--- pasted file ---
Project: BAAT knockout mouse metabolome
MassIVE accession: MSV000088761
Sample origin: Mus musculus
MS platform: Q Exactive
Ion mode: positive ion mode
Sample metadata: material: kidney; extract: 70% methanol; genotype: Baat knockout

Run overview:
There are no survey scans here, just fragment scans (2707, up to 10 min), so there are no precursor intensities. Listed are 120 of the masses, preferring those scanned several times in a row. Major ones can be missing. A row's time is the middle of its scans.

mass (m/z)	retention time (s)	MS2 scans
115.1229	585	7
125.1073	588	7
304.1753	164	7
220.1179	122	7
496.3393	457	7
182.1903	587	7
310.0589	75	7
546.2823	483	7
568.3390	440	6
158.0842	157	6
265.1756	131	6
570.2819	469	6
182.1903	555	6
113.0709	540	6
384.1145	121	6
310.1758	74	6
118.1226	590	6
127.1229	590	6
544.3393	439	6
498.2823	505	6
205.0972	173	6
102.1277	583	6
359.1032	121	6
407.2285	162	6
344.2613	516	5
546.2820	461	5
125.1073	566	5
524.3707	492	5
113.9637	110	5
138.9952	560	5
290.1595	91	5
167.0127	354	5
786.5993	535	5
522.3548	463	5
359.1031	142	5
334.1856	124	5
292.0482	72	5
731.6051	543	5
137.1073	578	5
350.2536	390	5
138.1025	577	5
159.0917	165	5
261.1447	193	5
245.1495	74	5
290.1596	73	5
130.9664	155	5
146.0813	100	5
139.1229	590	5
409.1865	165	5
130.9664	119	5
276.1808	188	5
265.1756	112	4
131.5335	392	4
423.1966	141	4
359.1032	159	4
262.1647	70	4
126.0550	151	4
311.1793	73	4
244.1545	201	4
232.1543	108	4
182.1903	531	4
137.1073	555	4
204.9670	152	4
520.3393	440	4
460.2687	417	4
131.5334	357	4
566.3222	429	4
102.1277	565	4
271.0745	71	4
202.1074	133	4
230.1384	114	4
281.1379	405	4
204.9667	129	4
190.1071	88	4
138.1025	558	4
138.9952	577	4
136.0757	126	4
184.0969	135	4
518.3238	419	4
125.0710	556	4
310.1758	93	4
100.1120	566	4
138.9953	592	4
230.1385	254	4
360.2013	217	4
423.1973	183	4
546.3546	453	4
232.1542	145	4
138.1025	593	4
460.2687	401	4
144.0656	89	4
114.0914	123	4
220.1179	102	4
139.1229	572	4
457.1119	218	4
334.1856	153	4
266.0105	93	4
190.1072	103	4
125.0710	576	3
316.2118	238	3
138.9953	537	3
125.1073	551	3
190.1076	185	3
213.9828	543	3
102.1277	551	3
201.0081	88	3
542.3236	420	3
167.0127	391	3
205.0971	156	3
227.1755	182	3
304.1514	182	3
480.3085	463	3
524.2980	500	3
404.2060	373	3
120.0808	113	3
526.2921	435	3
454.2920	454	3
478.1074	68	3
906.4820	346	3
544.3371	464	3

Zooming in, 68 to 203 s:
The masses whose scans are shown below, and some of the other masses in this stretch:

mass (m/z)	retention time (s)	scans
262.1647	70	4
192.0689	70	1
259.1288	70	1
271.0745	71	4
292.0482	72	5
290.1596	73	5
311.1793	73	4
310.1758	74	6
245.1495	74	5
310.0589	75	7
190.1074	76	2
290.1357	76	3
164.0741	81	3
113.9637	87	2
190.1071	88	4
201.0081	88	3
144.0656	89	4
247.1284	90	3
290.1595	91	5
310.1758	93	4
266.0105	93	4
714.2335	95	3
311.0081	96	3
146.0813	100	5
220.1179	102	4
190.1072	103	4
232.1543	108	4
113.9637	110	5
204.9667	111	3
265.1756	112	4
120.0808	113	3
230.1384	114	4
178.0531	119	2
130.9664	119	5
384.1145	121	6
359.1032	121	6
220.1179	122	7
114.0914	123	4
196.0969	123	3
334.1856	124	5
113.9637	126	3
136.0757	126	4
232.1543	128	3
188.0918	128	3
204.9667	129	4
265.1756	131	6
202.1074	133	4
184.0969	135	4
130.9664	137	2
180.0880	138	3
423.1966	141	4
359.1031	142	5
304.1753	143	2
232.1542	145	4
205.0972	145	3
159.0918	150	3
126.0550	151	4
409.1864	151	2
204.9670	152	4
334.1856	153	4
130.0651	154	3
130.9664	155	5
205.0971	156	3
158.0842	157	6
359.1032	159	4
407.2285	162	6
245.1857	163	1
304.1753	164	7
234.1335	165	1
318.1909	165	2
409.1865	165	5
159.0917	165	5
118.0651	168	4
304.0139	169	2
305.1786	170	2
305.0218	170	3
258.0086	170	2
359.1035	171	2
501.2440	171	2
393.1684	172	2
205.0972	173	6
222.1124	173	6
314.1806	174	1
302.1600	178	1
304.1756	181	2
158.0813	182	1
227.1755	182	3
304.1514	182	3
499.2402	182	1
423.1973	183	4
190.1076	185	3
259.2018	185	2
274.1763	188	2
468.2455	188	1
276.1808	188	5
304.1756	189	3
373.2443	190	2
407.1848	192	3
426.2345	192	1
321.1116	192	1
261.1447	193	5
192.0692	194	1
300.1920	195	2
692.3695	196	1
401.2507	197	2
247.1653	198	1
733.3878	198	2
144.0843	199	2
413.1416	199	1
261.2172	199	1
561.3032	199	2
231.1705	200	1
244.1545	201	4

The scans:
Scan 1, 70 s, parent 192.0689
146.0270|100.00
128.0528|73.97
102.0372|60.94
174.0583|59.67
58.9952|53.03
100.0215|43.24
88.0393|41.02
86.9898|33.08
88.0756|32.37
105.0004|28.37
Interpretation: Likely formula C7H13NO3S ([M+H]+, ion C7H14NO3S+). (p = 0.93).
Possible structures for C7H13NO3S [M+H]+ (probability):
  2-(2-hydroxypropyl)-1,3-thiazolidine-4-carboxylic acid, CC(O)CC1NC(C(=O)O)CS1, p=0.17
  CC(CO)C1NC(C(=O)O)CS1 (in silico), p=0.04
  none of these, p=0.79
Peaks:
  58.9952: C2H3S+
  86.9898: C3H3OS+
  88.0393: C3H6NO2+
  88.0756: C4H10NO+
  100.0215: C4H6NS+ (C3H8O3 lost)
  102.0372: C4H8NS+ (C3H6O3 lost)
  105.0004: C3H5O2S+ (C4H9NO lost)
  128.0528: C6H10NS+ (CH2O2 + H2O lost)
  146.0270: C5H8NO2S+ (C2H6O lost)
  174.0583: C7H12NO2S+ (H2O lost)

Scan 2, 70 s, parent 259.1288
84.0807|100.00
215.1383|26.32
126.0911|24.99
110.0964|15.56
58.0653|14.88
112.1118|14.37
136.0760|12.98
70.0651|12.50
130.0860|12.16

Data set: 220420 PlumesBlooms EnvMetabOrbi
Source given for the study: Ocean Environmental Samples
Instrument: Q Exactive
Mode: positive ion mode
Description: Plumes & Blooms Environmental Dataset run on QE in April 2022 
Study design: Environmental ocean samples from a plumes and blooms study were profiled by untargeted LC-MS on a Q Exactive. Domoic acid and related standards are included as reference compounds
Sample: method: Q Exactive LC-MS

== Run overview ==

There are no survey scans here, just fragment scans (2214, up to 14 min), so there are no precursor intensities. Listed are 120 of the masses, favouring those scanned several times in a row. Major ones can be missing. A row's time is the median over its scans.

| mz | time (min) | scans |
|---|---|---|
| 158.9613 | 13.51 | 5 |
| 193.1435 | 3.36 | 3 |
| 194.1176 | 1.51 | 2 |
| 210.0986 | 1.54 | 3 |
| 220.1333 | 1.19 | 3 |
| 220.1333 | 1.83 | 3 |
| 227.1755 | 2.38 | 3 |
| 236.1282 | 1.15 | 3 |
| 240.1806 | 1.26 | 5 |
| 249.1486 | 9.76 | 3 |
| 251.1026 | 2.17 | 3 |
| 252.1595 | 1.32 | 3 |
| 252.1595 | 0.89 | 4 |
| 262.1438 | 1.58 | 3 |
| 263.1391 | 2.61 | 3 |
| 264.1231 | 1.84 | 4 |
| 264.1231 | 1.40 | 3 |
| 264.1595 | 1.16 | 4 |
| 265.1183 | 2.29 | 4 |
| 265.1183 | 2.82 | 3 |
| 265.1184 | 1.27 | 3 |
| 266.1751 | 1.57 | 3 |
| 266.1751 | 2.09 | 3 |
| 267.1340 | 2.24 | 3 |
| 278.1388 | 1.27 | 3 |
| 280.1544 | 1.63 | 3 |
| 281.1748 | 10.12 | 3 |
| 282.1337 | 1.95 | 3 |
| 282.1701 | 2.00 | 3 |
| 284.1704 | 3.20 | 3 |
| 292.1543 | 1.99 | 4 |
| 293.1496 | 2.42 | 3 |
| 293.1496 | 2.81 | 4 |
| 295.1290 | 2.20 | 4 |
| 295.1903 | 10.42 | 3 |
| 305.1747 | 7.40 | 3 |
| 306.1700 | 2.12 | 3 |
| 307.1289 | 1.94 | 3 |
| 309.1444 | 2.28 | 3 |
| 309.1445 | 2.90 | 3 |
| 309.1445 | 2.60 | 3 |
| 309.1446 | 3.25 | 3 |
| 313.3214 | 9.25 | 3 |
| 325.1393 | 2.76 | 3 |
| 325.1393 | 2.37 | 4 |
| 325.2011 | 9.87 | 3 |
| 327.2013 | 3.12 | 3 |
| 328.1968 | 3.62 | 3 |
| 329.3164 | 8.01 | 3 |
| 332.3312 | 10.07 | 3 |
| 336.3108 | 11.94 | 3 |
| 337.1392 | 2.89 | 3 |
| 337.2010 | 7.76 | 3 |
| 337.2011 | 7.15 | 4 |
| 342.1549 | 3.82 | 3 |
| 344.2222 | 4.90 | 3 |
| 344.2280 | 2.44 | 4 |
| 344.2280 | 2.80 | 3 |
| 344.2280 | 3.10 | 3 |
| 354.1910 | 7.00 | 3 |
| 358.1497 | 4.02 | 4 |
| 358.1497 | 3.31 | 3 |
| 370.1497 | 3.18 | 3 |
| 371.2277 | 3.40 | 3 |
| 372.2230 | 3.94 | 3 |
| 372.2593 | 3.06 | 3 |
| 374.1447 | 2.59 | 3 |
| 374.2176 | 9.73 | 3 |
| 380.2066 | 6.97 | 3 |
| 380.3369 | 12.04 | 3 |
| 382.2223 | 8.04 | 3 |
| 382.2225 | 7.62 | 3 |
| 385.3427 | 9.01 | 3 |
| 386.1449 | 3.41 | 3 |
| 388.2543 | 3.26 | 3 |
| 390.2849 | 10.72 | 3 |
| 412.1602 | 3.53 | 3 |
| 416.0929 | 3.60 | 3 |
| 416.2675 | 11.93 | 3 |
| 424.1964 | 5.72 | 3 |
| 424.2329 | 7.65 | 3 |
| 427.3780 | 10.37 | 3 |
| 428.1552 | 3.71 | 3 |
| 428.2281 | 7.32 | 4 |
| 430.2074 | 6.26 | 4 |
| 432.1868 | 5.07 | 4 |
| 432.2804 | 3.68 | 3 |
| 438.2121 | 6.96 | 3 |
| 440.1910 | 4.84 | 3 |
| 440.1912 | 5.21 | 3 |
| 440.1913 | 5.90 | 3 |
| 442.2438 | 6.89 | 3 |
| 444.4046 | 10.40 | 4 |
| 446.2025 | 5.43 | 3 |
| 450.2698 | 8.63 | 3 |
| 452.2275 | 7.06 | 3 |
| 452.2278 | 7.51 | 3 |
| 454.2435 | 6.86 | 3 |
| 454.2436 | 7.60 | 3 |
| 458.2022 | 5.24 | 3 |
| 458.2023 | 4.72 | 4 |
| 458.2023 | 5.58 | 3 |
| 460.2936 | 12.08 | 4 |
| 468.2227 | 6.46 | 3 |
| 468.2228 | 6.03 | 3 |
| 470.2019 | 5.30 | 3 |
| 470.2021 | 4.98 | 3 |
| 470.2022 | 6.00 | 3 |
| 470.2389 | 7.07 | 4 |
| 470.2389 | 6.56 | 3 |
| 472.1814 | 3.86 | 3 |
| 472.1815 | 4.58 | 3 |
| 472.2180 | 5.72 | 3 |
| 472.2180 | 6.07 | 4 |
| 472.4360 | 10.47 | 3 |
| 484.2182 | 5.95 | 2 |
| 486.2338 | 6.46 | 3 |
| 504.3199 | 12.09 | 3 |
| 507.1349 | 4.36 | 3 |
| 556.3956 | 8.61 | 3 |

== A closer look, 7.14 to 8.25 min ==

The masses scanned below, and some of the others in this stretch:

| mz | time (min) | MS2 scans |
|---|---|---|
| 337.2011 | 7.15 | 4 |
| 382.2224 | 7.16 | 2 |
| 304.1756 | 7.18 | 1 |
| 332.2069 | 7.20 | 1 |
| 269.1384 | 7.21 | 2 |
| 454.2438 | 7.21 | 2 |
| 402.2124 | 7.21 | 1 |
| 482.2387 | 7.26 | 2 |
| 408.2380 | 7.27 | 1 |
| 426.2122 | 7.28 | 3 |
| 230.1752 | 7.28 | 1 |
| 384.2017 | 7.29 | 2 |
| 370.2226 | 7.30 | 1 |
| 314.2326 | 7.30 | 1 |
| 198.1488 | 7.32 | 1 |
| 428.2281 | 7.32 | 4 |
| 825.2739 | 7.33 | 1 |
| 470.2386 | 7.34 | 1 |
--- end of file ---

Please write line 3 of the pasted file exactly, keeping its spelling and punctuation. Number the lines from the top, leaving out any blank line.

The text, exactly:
Sample origin: Mus musculus